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Following Budget Cuts, Moody’s Demotes University of Alaska Ratings

Moody’s Investors Service has downgraded the credit rating of the University of Alaska from its previous A1 rating to Baa1 following drastic budget cuts by Alaska Governor Mike Dunleavy.

The credit rating committee of Moody’s Corporation demoted the General Revenue Bonds to Baa1 from A1, and the Series 2012 Lease Revenue Bonds from A2 to Baa3.

On June 28, Dunleavy vetoed $130 million in the university’s operating budget. Following a $5 million cut previously approved by the state legislature, this $135 million slash represented 41 percent of UA’s current state funding level of $327 million.

“UA’s strategic position has been materially impaired by this funding reduction,” Moody’s said in a release. “With this unprecedented single year cut in state appropriations, there is a high likelihood of a material reduction in the university’s liquidity over the next year as it uses cash to fund programs pending restructuring of operations, and for the associate costs of that restructuring.”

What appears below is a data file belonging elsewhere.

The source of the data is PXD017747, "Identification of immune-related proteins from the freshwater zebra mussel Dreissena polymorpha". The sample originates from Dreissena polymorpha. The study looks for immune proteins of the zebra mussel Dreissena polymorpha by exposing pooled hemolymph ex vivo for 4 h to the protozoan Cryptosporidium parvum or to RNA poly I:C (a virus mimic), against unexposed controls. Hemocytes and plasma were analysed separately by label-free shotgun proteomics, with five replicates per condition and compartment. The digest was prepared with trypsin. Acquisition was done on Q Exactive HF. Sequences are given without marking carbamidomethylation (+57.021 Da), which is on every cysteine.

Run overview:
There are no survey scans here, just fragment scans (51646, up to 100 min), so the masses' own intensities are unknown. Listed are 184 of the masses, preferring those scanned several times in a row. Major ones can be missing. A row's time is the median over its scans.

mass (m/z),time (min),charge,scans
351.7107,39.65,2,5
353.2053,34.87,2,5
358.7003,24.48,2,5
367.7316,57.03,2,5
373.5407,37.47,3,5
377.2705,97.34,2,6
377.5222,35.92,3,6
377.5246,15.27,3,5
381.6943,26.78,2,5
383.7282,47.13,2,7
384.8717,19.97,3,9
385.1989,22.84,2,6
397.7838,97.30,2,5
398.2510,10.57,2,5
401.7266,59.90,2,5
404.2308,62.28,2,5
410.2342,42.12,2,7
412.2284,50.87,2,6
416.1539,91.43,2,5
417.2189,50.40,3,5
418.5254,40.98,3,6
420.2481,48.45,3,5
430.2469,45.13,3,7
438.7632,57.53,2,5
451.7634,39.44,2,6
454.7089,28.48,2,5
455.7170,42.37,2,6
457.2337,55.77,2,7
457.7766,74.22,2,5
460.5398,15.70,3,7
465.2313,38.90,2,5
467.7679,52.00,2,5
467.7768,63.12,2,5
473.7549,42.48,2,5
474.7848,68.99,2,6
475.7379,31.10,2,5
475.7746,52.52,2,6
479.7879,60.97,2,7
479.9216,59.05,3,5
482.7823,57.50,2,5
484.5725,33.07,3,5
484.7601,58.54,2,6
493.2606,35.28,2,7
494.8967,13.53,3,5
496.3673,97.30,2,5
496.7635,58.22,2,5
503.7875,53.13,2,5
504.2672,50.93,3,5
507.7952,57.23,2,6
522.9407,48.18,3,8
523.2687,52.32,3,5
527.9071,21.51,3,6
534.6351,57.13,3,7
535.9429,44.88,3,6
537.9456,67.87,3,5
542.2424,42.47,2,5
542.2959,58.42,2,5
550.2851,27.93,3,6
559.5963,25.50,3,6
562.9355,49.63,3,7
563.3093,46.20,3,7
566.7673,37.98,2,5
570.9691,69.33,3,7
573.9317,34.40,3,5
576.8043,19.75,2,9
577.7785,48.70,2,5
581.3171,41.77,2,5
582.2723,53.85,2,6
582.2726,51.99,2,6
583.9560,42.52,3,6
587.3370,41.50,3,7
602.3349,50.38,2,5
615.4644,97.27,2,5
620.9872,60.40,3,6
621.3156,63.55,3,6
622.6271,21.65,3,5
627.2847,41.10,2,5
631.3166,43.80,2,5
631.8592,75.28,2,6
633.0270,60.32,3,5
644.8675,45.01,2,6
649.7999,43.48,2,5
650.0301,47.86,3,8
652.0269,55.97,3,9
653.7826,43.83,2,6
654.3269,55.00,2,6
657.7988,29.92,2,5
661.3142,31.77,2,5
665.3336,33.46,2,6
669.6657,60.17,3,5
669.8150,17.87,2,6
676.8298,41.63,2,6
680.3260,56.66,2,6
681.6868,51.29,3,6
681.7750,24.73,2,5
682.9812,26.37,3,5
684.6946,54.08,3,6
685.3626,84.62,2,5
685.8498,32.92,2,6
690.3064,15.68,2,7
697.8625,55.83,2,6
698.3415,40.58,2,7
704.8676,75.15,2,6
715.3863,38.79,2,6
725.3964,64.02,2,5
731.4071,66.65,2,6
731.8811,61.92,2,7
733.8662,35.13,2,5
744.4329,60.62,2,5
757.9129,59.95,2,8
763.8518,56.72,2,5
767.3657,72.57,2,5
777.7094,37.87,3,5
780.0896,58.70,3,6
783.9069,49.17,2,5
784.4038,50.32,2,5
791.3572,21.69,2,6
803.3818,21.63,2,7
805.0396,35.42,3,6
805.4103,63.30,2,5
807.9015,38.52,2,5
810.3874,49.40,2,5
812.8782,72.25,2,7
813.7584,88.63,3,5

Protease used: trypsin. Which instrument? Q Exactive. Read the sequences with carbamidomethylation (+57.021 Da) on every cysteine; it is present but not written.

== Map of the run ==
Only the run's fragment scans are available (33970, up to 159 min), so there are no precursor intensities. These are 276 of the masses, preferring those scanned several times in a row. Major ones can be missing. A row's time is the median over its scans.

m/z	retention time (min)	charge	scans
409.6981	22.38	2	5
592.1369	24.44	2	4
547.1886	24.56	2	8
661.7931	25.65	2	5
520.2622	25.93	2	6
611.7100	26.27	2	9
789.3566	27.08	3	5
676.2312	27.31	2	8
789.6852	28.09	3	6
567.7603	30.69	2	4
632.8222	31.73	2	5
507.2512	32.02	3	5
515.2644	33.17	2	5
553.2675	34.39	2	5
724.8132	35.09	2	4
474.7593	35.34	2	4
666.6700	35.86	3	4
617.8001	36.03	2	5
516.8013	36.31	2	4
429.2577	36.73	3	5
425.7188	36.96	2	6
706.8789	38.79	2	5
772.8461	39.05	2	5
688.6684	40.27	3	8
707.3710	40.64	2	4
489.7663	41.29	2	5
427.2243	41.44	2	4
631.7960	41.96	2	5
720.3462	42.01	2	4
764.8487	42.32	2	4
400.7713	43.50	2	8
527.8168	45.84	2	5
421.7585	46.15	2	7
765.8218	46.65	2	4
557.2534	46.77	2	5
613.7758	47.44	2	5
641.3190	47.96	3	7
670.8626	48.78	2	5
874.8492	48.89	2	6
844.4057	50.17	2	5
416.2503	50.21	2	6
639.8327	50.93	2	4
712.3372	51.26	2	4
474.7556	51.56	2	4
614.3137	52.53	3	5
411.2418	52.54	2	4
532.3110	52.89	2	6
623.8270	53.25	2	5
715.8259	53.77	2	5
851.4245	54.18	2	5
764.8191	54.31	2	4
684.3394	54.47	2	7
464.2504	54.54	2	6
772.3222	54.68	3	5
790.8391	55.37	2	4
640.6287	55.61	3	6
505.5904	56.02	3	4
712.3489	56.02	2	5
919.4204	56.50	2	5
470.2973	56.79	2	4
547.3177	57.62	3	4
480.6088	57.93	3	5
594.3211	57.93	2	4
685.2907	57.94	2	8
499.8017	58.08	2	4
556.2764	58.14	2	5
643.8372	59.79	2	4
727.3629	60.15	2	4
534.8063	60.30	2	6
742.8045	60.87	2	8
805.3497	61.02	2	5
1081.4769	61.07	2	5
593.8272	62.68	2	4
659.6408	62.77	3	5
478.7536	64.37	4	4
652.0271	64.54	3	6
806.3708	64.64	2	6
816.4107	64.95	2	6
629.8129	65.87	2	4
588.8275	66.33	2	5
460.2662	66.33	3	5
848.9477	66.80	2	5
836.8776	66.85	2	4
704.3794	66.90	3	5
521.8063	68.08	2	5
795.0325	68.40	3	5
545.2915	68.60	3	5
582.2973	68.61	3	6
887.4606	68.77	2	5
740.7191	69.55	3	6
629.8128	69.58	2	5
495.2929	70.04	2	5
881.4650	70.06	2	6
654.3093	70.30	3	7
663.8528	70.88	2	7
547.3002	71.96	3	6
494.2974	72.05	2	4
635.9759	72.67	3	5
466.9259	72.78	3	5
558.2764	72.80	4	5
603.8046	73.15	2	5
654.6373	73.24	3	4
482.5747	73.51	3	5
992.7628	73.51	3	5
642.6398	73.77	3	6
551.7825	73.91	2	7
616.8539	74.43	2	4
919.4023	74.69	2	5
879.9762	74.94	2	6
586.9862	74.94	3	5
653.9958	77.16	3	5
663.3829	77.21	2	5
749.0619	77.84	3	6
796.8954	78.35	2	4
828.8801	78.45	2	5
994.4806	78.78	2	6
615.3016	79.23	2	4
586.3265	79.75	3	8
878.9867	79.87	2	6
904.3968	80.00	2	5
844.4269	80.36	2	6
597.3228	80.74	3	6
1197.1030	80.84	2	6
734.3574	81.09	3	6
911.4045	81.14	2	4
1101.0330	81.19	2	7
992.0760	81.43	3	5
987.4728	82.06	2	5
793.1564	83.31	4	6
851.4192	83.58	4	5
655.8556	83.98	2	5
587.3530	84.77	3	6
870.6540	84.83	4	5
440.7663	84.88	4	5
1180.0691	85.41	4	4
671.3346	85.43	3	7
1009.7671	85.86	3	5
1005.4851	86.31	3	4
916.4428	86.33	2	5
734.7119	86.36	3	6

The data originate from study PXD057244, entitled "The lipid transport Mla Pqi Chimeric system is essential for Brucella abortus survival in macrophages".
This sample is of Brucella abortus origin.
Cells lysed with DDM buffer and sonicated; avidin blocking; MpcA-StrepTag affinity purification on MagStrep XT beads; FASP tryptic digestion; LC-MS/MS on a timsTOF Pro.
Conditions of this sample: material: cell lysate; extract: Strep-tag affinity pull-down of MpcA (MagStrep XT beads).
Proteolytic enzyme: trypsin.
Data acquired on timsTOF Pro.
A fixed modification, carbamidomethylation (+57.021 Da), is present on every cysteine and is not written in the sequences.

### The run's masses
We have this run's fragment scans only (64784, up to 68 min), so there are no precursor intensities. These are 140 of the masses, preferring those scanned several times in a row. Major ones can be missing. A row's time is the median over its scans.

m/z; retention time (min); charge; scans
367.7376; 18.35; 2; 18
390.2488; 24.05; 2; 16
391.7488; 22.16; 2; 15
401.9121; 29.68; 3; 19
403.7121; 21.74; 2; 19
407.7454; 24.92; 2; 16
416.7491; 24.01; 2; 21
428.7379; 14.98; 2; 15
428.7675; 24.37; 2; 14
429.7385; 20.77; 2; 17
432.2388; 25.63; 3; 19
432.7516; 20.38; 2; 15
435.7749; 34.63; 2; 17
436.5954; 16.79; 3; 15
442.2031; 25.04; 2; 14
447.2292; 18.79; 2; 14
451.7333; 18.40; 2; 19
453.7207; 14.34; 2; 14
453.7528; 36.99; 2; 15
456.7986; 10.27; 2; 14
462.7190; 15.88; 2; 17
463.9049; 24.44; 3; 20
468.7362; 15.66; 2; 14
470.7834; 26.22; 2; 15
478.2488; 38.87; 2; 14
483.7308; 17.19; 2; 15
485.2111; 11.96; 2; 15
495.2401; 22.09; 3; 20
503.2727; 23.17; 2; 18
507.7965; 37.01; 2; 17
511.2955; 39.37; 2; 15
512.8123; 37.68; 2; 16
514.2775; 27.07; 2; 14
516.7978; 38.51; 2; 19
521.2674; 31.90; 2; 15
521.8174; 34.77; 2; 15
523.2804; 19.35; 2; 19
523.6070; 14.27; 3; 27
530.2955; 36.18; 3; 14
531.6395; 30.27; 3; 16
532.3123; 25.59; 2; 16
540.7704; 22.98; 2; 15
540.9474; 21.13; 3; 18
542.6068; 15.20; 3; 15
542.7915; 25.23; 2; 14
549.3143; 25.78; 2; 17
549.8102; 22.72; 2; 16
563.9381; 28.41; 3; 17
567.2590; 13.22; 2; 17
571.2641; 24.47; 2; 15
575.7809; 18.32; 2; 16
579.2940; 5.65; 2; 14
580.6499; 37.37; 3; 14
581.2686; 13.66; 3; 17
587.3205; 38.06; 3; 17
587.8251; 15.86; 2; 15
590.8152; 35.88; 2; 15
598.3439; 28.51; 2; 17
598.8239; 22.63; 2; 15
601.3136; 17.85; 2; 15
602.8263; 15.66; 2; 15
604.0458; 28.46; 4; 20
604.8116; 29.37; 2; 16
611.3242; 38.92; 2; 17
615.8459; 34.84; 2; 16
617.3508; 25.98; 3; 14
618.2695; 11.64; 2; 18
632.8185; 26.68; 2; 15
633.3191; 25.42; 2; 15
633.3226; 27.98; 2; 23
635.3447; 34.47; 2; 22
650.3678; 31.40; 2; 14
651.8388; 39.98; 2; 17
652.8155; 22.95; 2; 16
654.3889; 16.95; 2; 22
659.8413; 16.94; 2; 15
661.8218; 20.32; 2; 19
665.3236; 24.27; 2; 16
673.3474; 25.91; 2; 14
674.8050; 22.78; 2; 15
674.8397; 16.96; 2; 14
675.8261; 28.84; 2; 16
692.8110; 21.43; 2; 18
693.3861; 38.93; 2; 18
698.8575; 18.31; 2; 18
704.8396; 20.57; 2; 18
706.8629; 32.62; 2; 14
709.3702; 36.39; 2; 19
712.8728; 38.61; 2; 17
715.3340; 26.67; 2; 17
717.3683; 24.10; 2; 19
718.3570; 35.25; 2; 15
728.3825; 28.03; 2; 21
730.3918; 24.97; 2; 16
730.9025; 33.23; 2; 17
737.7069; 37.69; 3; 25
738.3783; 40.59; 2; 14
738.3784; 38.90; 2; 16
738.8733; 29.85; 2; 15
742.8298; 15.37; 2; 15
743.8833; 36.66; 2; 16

With the latest ratings, the University of Alaska is the second lowest rated flagship university in the nation.

“This is a direct result of the state’s budget cut and demonstrates what we have been saying — the 41 percent [$136 million] budget cut to the university continues to harm us every day,” University of Alaska President Jim Johnsen said.

“Today’s news just amplifies the impact of the state’s funding cut — Moody’s downgrade harms our ability to bond or borrow money at favorable interest rates and to be viewed as financially stable.”

The university currently owes debt on several of its buildings including the UAF Engineering Building, the UAA University Center and the UAF Power Plant

Last month, Johnsen had warned of “laying off a large number of people,” following the budget cuts as well.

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